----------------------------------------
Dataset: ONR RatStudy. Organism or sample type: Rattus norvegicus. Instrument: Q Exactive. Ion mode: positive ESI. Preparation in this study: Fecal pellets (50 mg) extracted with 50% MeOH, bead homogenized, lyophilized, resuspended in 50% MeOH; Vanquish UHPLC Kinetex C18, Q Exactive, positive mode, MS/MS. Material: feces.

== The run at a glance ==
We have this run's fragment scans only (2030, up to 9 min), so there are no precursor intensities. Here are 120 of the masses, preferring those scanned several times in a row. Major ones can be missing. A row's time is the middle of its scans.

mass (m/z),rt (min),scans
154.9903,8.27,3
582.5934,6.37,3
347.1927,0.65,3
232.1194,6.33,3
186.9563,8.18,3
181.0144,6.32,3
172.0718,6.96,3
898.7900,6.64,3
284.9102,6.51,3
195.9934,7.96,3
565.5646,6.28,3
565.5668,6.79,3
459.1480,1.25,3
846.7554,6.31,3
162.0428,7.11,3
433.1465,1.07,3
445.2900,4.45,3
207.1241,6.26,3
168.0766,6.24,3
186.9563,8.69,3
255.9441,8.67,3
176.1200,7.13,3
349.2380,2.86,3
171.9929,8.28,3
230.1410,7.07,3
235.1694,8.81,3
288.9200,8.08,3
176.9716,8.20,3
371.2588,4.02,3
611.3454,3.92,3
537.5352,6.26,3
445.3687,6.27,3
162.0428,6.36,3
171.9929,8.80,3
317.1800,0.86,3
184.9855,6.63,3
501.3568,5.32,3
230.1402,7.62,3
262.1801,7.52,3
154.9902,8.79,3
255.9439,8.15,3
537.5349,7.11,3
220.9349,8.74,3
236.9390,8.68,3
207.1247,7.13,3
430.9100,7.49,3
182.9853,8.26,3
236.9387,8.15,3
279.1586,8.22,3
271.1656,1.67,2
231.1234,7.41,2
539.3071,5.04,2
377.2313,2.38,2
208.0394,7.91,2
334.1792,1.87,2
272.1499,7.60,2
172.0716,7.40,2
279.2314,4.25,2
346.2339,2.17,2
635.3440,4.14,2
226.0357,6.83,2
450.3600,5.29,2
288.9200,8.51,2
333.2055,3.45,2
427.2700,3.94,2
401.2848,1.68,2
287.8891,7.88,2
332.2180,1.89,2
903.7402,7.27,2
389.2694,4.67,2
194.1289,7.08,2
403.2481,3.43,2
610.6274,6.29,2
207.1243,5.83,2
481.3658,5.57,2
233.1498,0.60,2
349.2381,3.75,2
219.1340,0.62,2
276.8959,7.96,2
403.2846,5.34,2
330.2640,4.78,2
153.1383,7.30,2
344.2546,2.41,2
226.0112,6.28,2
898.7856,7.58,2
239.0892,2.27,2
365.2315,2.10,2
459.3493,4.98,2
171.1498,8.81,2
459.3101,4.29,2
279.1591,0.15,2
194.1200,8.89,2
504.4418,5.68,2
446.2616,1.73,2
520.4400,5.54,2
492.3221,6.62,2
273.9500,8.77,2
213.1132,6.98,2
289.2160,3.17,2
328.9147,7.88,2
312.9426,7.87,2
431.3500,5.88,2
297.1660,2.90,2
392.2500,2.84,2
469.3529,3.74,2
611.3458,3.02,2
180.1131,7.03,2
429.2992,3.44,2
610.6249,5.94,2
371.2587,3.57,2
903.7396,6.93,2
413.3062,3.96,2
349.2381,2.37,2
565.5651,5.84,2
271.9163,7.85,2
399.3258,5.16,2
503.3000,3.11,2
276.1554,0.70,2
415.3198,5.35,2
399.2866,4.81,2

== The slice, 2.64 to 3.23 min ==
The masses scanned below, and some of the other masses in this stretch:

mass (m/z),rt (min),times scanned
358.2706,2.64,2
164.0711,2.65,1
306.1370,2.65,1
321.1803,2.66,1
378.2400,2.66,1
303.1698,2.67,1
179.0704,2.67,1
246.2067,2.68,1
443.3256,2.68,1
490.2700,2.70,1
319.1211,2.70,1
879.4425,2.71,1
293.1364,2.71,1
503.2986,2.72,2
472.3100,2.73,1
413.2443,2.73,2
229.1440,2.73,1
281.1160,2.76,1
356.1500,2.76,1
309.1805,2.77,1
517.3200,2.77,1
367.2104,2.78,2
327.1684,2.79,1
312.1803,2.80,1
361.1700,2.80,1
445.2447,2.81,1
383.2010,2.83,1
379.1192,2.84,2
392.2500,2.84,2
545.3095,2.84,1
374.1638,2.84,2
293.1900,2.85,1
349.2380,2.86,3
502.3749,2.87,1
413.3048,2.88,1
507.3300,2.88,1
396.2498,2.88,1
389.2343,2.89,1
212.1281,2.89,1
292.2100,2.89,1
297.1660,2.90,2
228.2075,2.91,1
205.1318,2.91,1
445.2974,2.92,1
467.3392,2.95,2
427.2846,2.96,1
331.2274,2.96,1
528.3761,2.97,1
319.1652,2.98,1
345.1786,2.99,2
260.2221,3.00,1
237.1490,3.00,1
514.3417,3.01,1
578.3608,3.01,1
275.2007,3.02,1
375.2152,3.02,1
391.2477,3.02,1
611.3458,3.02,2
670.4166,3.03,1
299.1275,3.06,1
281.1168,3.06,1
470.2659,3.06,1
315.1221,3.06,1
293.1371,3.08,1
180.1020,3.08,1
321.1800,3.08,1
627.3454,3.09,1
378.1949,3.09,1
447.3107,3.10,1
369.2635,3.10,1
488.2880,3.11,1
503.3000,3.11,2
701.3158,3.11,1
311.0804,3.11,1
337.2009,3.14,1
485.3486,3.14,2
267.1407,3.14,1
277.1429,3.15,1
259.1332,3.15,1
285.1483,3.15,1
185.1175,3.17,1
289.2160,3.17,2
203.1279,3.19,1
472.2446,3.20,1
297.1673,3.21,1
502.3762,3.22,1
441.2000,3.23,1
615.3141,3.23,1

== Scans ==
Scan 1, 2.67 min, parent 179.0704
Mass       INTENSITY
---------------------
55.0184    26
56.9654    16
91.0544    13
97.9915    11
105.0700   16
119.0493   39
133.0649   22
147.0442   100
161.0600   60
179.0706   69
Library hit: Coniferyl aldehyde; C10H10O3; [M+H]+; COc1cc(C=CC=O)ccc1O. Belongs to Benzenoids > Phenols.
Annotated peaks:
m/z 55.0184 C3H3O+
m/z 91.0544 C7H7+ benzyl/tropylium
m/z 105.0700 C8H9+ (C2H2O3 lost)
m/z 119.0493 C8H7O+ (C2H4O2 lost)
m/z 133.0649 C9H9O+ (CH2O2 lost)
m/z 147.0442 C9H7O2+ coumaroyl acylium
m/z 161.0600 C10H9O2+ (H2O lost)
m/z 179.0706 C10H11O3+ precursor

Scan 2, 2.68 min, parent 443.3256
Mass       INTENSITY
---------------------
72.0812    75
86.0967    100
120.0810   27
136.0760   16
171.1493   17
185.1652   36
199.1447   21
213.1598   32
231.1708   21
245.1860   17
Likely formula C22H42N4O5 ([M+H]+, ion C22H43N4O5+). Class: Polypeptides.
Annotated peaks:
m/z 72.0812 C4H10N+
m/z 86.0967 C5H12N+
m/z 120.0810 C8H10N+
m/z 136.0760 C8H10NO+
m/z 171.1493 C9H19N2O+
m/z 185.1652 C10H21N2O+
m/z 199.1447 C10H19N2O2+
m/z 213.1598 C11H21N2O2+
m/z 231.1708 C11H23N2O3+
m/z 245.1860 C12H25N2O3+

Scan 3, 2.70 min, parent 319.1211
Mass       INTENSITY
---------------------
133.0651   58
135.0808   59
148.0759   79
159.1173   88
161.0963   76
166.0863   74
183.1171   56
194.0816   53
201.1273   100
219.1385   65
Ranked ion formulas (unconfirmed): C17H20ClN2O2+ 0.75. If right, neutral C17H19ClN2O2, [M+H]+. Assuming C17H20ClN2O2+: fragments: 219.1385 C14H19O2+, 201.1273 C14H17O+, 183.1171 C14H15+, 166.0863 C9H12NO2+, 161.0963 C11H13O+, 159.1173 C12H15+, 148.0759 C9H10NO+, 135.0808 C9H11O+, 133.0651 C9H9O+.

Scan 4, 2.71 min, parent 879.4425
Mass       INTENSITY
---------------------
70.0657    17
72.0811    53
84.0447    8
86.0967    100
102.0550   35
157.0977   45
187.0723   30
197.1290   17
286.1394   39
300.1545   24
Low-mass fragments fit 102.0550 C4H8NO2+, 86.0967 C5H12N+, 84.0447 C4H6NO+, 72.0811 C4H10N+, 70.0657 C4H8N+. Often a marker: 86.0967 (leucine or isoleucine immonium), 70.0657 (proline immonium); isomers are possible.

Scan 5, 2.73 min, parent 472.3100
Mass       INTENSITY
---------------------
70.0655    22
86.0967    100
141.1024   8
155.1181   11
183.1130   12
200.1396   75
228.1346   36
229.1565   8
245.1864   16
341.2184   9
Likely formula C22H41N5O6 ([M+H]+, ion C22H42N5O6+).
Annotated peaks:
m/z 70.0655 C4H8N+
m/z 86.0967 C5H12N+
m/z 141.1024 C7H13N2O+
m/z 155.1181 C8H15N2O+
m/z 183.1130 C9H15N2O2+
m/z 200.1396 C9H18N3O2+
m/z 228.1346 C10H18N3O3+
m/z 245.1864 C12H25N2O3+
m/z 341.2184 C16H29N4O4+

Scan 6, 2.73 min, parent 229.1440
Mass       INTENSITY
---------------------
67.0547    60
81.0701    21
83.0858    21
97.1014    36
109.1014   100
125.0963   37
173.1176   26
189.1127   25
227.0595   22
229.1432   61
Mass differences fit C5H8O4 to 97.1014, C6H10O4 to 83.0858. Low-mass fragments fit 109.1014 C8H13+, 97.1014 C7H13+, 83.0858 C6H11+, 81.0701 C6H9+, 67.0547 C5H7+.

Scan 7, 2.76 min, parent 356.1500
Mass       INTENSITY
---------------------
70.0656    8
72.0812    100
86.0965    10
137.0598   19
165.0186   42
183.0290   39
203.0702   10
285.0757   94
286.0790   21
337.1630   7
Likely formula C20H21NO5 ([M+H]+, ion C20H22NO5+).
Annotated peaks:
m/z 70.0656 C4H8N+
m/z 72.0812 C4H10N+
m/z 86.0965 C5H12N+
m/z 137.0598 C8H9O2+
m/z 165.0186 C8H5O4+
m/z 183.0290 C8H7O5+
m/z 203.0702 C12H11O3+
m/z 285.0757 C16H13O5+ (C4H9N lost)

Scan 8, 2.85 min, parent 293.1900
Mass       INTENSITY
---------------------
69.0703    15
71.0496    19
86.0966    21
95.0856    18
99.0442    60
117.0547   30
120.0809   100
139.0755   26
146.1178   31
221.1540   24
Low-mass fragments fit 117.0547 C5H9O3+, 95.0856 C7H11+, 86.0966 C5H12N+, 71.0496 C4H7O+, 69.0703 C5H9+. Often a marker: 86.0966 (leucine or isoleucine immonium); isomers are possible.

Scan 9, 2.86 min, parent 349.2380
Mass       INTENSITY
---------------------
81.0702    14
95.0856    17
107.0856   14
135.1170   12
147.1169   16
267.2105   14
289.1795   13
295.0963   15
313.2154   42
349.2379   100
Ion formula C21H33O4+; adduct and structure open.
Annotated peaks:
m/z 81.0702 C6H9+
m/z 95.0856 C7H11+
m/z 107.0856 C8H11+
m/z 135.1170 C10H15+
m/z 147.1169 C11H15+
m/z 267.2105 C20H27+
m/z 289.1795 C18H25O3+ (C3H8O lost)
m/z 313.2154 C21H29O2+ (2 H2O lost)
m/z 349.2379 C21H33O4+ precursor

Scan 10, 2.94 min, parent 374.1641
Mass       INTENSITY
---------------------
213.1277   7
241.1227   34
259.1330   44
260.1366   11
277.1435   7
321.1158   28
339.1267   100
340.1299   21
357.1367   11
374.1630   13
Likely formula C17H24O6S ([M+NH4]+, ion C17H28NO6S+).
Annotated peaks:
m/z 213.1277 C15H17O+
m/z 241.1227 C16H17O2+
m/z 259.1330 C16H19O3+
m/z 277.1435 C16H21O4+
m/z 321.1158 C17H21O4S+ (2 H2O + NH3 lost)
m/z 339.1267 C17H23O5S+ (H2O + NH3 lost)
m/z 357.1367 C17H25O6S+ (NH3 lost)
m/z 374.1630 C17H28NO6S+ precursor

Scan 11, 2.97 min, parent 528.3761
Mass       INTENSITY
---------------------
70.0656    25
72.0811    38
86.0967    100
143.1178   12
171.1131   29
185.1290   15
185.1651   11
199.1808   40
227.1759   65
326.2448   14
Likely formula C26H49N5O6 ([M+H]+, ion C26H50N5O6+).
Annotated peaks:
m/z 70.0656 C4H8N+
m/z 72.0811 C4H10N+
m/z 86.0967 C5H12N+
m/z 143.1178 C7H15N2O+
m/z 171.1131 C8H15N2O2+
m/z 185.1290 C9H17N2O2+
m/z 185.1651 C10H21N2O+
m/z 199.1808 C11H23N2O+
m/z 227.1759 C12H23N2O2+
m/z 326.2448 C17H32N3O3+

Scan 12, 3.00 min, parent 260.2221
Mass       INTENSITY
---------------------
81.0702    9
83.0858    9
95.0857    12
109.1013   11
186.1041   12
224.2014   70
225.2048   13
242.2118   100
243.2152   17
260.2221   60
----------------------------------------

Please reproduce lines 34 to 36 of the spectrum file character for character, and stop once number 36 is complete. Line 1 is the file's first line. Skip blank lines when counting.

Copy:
611.3454,3.92,3
537.5352,6.26,3
445.3687,6.27,3